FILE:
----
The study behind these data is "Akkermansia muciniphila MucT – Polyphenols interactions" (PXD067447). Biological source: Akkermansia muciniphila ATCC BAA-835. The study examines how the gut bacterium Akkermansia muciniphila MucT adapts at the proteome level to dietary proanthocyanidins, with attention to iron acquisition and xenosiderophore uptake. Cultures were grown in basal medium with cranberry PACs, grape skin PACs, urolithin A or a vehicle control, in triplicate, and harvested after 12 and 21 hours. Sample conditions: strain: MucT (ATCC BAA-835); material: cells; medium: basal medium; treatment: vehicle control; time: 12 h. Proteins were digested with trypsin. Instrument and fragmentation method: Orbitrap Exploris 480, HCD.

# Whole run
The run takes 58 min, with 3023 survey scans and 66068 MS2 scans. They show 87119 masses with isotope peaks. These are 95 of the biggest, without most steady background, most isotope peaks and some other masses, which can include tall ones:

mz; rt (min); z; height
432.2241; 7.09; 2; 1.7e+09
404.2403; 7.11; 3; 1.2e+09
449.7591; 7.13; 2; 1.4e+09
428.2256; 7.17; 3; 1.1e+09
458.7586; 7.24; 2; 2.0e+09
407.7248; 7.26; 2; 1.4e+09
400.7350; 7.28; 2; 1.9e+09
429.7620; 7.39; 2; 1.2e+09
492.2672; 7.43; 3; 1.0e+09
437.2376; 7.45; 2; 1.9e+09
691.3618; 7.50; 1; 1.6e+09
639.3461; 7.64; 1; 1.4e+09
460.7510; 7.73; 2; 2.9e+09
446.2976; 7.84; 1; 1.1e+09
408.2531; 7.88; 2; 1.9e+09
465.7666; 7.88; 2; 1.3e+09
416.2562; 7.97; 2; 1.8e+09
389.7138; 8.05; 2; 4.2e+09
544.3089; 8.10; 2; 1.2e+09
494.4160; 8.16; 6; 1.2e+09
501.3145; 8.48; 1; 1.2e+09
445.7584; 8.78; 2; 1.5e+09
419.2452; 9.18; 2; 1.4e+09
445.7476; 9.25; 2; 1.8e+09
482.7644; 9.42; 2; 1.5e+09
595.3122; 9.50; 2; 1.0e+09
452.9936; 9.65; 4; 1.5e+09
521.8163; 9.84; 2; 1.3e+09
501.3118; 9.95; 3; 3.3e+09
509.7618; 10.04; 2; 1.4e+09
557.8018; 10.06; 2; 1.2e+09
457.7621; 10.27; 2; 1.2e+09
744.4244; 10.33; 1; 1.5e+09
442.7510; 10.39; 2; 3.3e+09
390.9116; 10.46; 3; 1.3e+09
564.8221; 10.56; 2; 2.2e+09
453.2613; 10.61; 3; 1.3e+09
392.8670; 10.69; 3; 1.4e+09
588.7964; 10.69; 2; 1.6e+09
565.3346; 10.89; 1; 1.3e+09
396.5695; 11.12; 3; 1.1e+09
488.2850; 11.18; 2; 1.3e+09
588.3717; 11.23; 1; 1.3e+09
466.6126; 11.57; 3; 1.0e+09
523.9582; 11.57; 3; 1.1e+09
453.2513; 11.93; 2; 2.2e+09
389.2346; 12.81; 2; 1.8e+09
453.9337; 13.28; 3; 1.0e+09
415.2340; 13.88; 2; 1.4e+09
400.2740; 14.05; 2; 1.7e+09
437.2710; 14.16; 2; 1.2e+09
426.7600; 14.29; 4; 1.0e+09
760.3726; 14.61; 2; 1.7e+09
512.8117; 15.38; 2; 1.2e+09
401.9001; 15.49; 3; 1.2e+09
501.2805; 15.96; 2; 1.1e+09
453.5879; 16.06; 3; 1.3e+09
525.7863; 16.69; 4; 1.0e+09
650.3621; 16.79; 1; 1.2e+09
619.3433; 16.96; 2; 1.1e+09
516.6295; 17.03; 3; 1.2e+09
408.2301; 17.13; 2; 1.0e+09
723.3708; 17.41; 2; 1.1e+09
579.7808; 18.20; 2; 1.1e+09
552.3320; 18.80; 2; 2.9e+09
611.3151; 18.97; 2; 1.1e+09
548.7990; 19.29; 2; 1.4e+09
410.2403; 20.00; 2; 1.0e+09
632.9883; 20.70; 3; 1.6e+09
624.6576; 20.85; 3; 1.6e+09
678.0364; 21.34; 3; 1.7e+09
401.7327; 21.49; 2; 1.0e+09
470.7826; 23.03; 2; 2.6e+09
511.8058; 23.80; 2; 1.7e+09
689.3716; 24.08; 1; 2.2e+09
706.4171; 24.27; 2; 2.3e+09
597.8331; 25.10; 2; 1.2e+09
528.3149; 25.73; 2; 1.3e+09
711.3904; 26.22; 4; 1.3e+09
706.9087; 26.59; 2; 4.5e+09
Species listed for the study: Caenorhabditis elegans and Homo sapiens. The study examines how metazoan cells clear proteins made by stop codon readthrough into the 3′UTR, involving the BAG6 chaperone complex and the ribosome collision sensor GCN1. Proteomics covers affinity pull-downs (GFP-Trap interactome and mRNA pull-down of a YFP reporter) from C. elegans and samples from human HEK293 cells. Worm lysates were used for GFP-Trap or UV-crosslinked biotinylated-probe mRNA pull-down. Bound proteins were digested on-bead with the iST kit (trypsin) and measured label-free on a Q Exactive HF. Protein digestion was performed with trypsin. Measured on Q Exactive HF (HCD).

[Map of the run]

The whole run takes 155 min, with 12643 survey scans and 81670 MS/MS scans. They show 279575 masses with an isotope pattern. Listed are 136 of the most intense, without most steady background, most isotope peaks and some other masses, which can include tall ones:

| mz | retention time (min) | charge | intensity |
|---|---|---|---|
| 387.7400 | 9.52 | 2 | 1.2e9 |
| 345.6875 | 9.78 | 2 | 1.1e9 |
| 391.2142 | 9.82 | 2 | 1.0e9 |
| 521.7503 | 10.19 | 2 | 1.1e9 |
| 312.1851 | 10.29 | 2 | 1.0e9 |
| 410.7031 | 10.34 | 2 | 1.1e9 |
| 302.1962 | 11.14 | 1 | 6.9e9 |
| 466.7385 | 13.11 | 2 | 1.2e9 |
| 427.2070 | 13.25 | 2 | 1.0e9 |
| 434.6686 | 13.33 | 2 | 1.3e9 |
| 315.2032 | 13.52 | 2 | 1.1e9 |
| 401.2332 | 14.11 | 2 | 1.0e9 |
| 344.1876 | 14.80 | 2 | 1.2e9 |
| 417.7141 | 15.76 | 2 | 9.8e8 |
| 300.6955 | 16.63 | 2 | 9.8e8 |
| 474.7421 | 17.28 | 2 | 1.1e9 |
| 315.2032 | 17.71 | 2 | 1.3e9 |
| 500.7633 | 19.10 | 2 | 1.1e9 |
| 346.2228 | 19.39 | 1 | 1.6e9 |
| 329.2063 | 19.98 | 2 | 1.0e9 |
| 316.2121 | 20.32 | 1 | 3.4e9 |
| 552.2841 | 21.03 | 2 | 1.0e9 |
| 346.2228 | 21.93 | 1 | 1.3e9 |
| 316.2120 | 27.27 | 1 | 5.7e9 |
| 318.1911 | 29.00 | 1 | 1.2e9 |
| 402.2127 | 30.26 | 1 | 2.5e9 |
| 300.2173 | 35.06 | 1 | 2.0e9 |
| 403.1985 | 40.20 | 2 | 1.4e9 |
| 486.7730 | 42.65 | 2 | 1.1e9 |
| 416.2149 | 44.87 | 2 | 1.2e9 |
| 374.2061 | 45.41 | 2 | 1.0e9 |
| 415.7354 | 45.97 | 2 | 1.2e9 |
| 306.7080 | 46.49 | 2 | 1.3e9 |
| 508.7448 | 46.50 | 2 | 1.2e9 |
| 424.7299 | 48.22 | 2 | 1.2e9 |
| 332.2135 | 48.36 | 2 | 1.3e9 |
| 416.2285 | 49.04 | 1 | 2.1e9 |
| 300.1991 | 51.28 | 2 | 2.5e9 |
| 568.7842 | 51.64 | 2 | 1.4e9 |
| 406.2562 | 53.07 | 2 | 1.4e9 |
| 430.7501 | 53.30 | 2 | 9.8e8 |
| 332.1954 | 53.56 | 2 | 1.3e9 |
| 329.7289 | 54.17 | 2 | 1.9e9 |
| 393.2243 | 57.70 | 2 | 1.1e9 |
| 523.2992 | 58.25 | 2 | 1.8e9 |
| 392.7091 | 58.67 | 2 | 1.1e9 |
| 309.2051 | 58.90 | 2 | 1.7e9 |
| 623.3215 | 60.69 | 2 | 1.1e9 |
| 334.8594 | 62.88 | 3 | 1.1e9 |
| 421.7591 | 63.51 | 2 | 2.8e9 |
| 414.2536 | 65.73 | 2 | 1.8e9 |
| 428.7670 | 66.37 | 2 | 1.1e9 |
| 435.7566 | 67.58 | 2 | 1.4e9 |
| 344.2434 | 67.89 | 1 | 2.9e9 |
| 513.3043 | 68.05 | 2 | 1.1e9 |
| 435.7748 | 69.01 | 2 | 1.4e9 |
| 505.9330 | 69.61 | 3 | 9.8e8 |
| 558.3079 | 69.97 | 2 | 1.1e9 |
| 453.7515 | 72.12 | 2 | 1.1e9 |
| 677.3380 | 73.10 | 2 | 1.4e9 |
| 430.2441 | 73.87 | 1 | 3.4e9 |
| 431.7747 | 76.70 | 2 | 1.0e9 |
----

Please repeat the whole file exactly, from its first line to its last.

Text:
The study behind these data is "Akkermansia muciniphila MucT – Polyphenols interactions" (PXD067447). Biological source: Akkermansia muciniphila ATCC BAA-835. The study examines how the gut bacterium Akkermansia muciniphila MucT adapts at the proteome level to dietary proanthocyanidins, with attention to iron acquisition and xenosiderophore uptake. Cultures were grown in basal medium with cranberry PACs, grape skin PACs, urolithin A or a vehicle control, in triplicate, and harvested after 12 and 21 hours. Sample conditions: strain: MucT (ATCC BAA-835); material: cells; medium: basal medium; treatment: vehicle control; time: 12 h. Proteins were digested with trypsin. Instrument and fragmentation method: Orbitrap Exploris 480, HCD.

# Whole run
The run takes 58 min, with 3023 survey scans and 66068 MS2 scans. They show 87119 masses with isotope peaks. These are 95 of the biggest, without most steady background, most isotope peaks and some other masses, which can include tall ones:

mz; rt (min); z; height
432.2241; 7.09; 2; 1.7e+09
404.2403; 7.11; 3; 1.2e+09
449.7591; 7.13; 2; 1.4e+09
428.2256; 7.17; 3; 1.1e+09
458.7586; 7.24; 2; 2.0e+09
407.7248; 7.26; 2; 1.4e+09
400.7350; 7.28; 2; 1.9e+09
429.7620; 7.39; 2; 1.2e+09
492.2672; 7.43; 3; 1.0e+09
437.2376; 7.45; 2; 1.9e+09
691.3618; 7.50; 1; 1.6e+09
639.3461; 7.64; 1; 1.4e+09
460.7510; 7.73; 2; 2.9e+09
446.2976; 7.84; 1; 1.1e+09
408.2531; 7.88; 2; 1.9e+09
465.7666; 7.88; 2; 1.3e+09
416.2562; 7.97; 2; 1.8e+09
389.7138; 8.05; 2; 4.2e+09
544.3089; 8.10; 2; 1.2e+09
494.4160; 8.16; 6; 1.2e+09
501.3145; 8.48; 1; 1.2e+09
445.7584; 8.78; 2; 1.5e+09
419.2452; 9.18; 2; 1.4e+09
445.7476; 9.25; 2; 1.8e+09
482.7644; 9.42; 2; 1.5e+09
595.3122; 9.50; 2; 1.0e+09
452.9936; 9.65; 4; 1.5e+09
521.8163; 9.84; 2; 1.3e+09
501.3118; 9.95; 3; 3.3e+09
509.7618; 10.04; 2; 1.4e+09
557.8018; 10.06; 2; 1.2e+09
457.7621; 10.27; 2; 1.2e+09
744.4244; 10.33; 1; 1.5e+09
442.7510; 10.39; 2; 3.3e+09
390.9116; 10.46; 3; 1.3e+09
564.8221; 10.56; 2; 2.2e+09
453.2613; 10.61; 3; 1.3e+09
392.8670; 10.69; 3; 1.4e+09
588.7964; 10.69; 2; 1.6e+09
565.3346; 10.89; 1; 1.3e+09
396.5695; 11.12; 3; 1.1e+09
488.2850; 11.18; 2; 1.3e+09
588.3717; 11.23; 1; 1.3e+09
466.6126; 11.57; 3; 1.0e+09
523.9582; 11.57; 3; 1.1e+09
453.2513; 11.93; 2; 2.2e+09
389.2346; 12.81; 2; 1.8e+09
453.9337; 13.28; 3; 1.0e+09
415.2340; 13.88; 2; 1.4e+09
400.2740; 14.05; 2; 1.7e+09
437.2710; 14.16; 2; 1.2e+09
426.7600; 14.29; 4; 1.0e+09
760.3726; 14.61; 2; 1.7e+09
512.8117; 15.38; 2; 1.2e+09
401.9001; 15.49; 3; 1.2e+09
501.2805; 15.96; 2; 1.1e+09
453.5879; 16.06; 3; 1.3e+09
525.7863; 16.69; 4; 1.0e+09
650.3621; 16.79; 1; 1.2e+09
619.3433; 16.96; 2; 1.1e+09
516.6295; 17.03; 3; 1.2e+09
408.2301; 17.13; 2; 1.0e+09
723.3708; 17.41; 2; 1.1e+09
579.7808; 18.20; 2; 1.1e+09
552.3320; 18.80; 2; 2.9e+09
611.3151; 18.97; 2; 1.1e+09
548.7990; 19.29; 2; 1.4e+09
410.2403; 20.00; 2; 1.0e+09
632.9883; 20.70; 3; 1.6e+09
624.6576; 20.85; 3; 1.6e+09
678.0364; 21.34; 3; 1.7e+09
401.7327; 21.49; 2; 1.0e+09
470.7826; 23.03; 2; 2.6e+09
511.8058; 23.80; 2; 1.7e+09
689.3716; 24.08; 1; 2.2e+09
706.4171; 24.27; 2; 2.3e+09
597.8331; 25.10; 2; 1.2e+09
528.3149; 25.73; 2; 1.3e+09
711.3904; 26.22; 4; 1.3e+09
706.9087; 26.59; 2; 4.5e+09
Species listed for the study: Caenorhabditis elegans and Homo sapiens. The study examines how metazoan cells clear proteins made by stop codon readthrough into the 3′UTR, involving the BAG6 chaperone complex and the ribosome collision sensor GCN1. Proteomics covers affinity pull-downs (GFP-Trap interactome and mRNA pull-down of a YFP reporter) from C. elegans and samples from human HEK293 cells. Worm lysates were used for GFP-Trap or UV-crosslinked biotinylated-probe mRNA pull-down. Bound proteins were digested on-bead with the iST kit (trypsin) and measured label-free on a Q Exactive HF. Protein digestion was performed with trypsin. Measured on Q Exactive HF (HCD).

[Map of the run]

The whole run takes 155 min, with 12643 survey scans and 81670 MS/MS scans. They show 279575 masses with an isotope pattern. Listed are 136 of the most intense, without most steady background, most isotope peaks and some other masses, which can include tall ones:

| mz | retention time (min) | charge | intensity |
|---|---|---|---|
| 387.7400 | 9.52 | 2 | 1.2e9 |
| 345.6875 | 9.78 | 2 | 1.1e9 |
| 391.2142 | 9.82 | 2 | 1.0e9 |
| 521.7503 | 10.19 | 2 | 1.1e9 |
| 312.1851 | 10.29 | 2 | 1.0e9 |
| 410.7031 | 10.34 | 2 | 1.1e9 |
| 302.1962 | 11.14 | 1 | 6.9e9 |
| 466.7385 | 13.11 | 2 | 1.2e9 |
| 427.2070 | 13.25 | 2 | 1.0e9 |
| 434.6686 | 13.33 | 2 | 1.3e9 |
| 315.2032 | 13.52 | 2 | 1.1e9 |
| 401.2332 | 14.11 | 2 | 1.0e9 |
| 344.1876 | 14.80 | 2 | 1.2e9 |
| 417.7141 | 15.76 | 2 | 9.8e8 |
| 300.6955 | 16.63 | 2 | 9.8e8 |
| 474.7421 | 17.28 | 2 | 1.1e9 |
| 315.2032 | 17.71 | 2 | 1.3e9 |
| 500.7633 | 19.10 | 2 | 1.1e9 |
| 346.2228 | 19.39 | 1 | 1.6e9 |
| 329.2063 | 19.98 | 2 | 1.0e9 |
| 316.2121 | 20.32 | 1 | 3.4e9 |
| 552.2841 | 21.03 | 2 | 1.0e9 |
| 346.2228 | 21.93 | 1 | 1.3e9 |
| 316.2120 | 27.27 | 1 | 5.7e9 |
| 318.1911 | 29.00 | 1 | 1.2e9 |
| 402.2127 | 30.26 | 1 | 2.5e9 |
| 300.2173 | 35.06 | 1 | 2.0e9 |
| 403.1985 | 40.20 | 2 | 1.4e9 |
| 486.7730 | 42.65 | 2 | 1.1e9 |
| 416.2149 | 44.87 | 2 | 1.2e9 |
| 374.2061 | 45.41 | 2 | 1.0e9 |
| 415.7354 | 45.97 | 2 | 1.2e9 |
| 306.7080 | 46.49 | 2 | 1.3e9 |
| 508.7448 | 46.50 | 2 | 1.2e9 |
| 424.7299 | 48.22 | 2 | 1.2e9 |
| 332.2135 | 48.36 | 2 | 1.3e9 |
| 416.2285 | 49.04 | 1 | 2.1e9 |
| 300.1991 | 51.28 | 2 | 2.5e9 |
| 568.7842 | 51.64 | 2 | 1.4e9 |
| 406.2562 | 53.07 | 2 | 1.4e9 |
| 430.7501 | 53.30 | 2 | 9.8e8 |
| 332.1954 | 53.56 | 2 | 1.3e9 |
| 329.7289 | 54.17 | 2 | 1.9e9 |
| 393.2243 | 57.70 | 2 | 1.1e9 |
| 523.2992 | 58.25 | 2 | 1.8e9 |
| 392.7091 | 58.67 | 2 | 1.1e9 |
| 309.2051 | 58.90 | 2 | 1.7e9 |
| 623.3215 | 60.69 | 2 | 1.1e9 |
| 334.8594 | 62.88 | 3 | 1.1e9 |
| 421.7591 | 63.51 | 2 | 2.8e9 |
| 414.2536 | 65.73 | 2 | 1.8e9 |
| 428.7670 | 66.37 | 2 | 1.1e9 |
| 435.7566 | 67.58 | 2 | 1.4e9 |
| 344.2434 | 67.89 | 1 | 2.9e9 |
| 513.3043 | 68.05 | 2 | 1.1e9 |
| 435.7748 | 69.01 | 2 | 1.4e9 |
| 505.9330 | 69.61 | 3 | 9.8e8 |
| 558.3079 | 69.97 | 2 | 1.1e9 |
| 453.7515 | 72.12 | 2 | 1.1e9 |
| 677.3380 | 73.10 | 2 | 1.4e9 |
| 430.2441 | 73.87 | 1 | 3.4e9 |
| 431.7747 | 76.70 | 2 | 1.0e9 |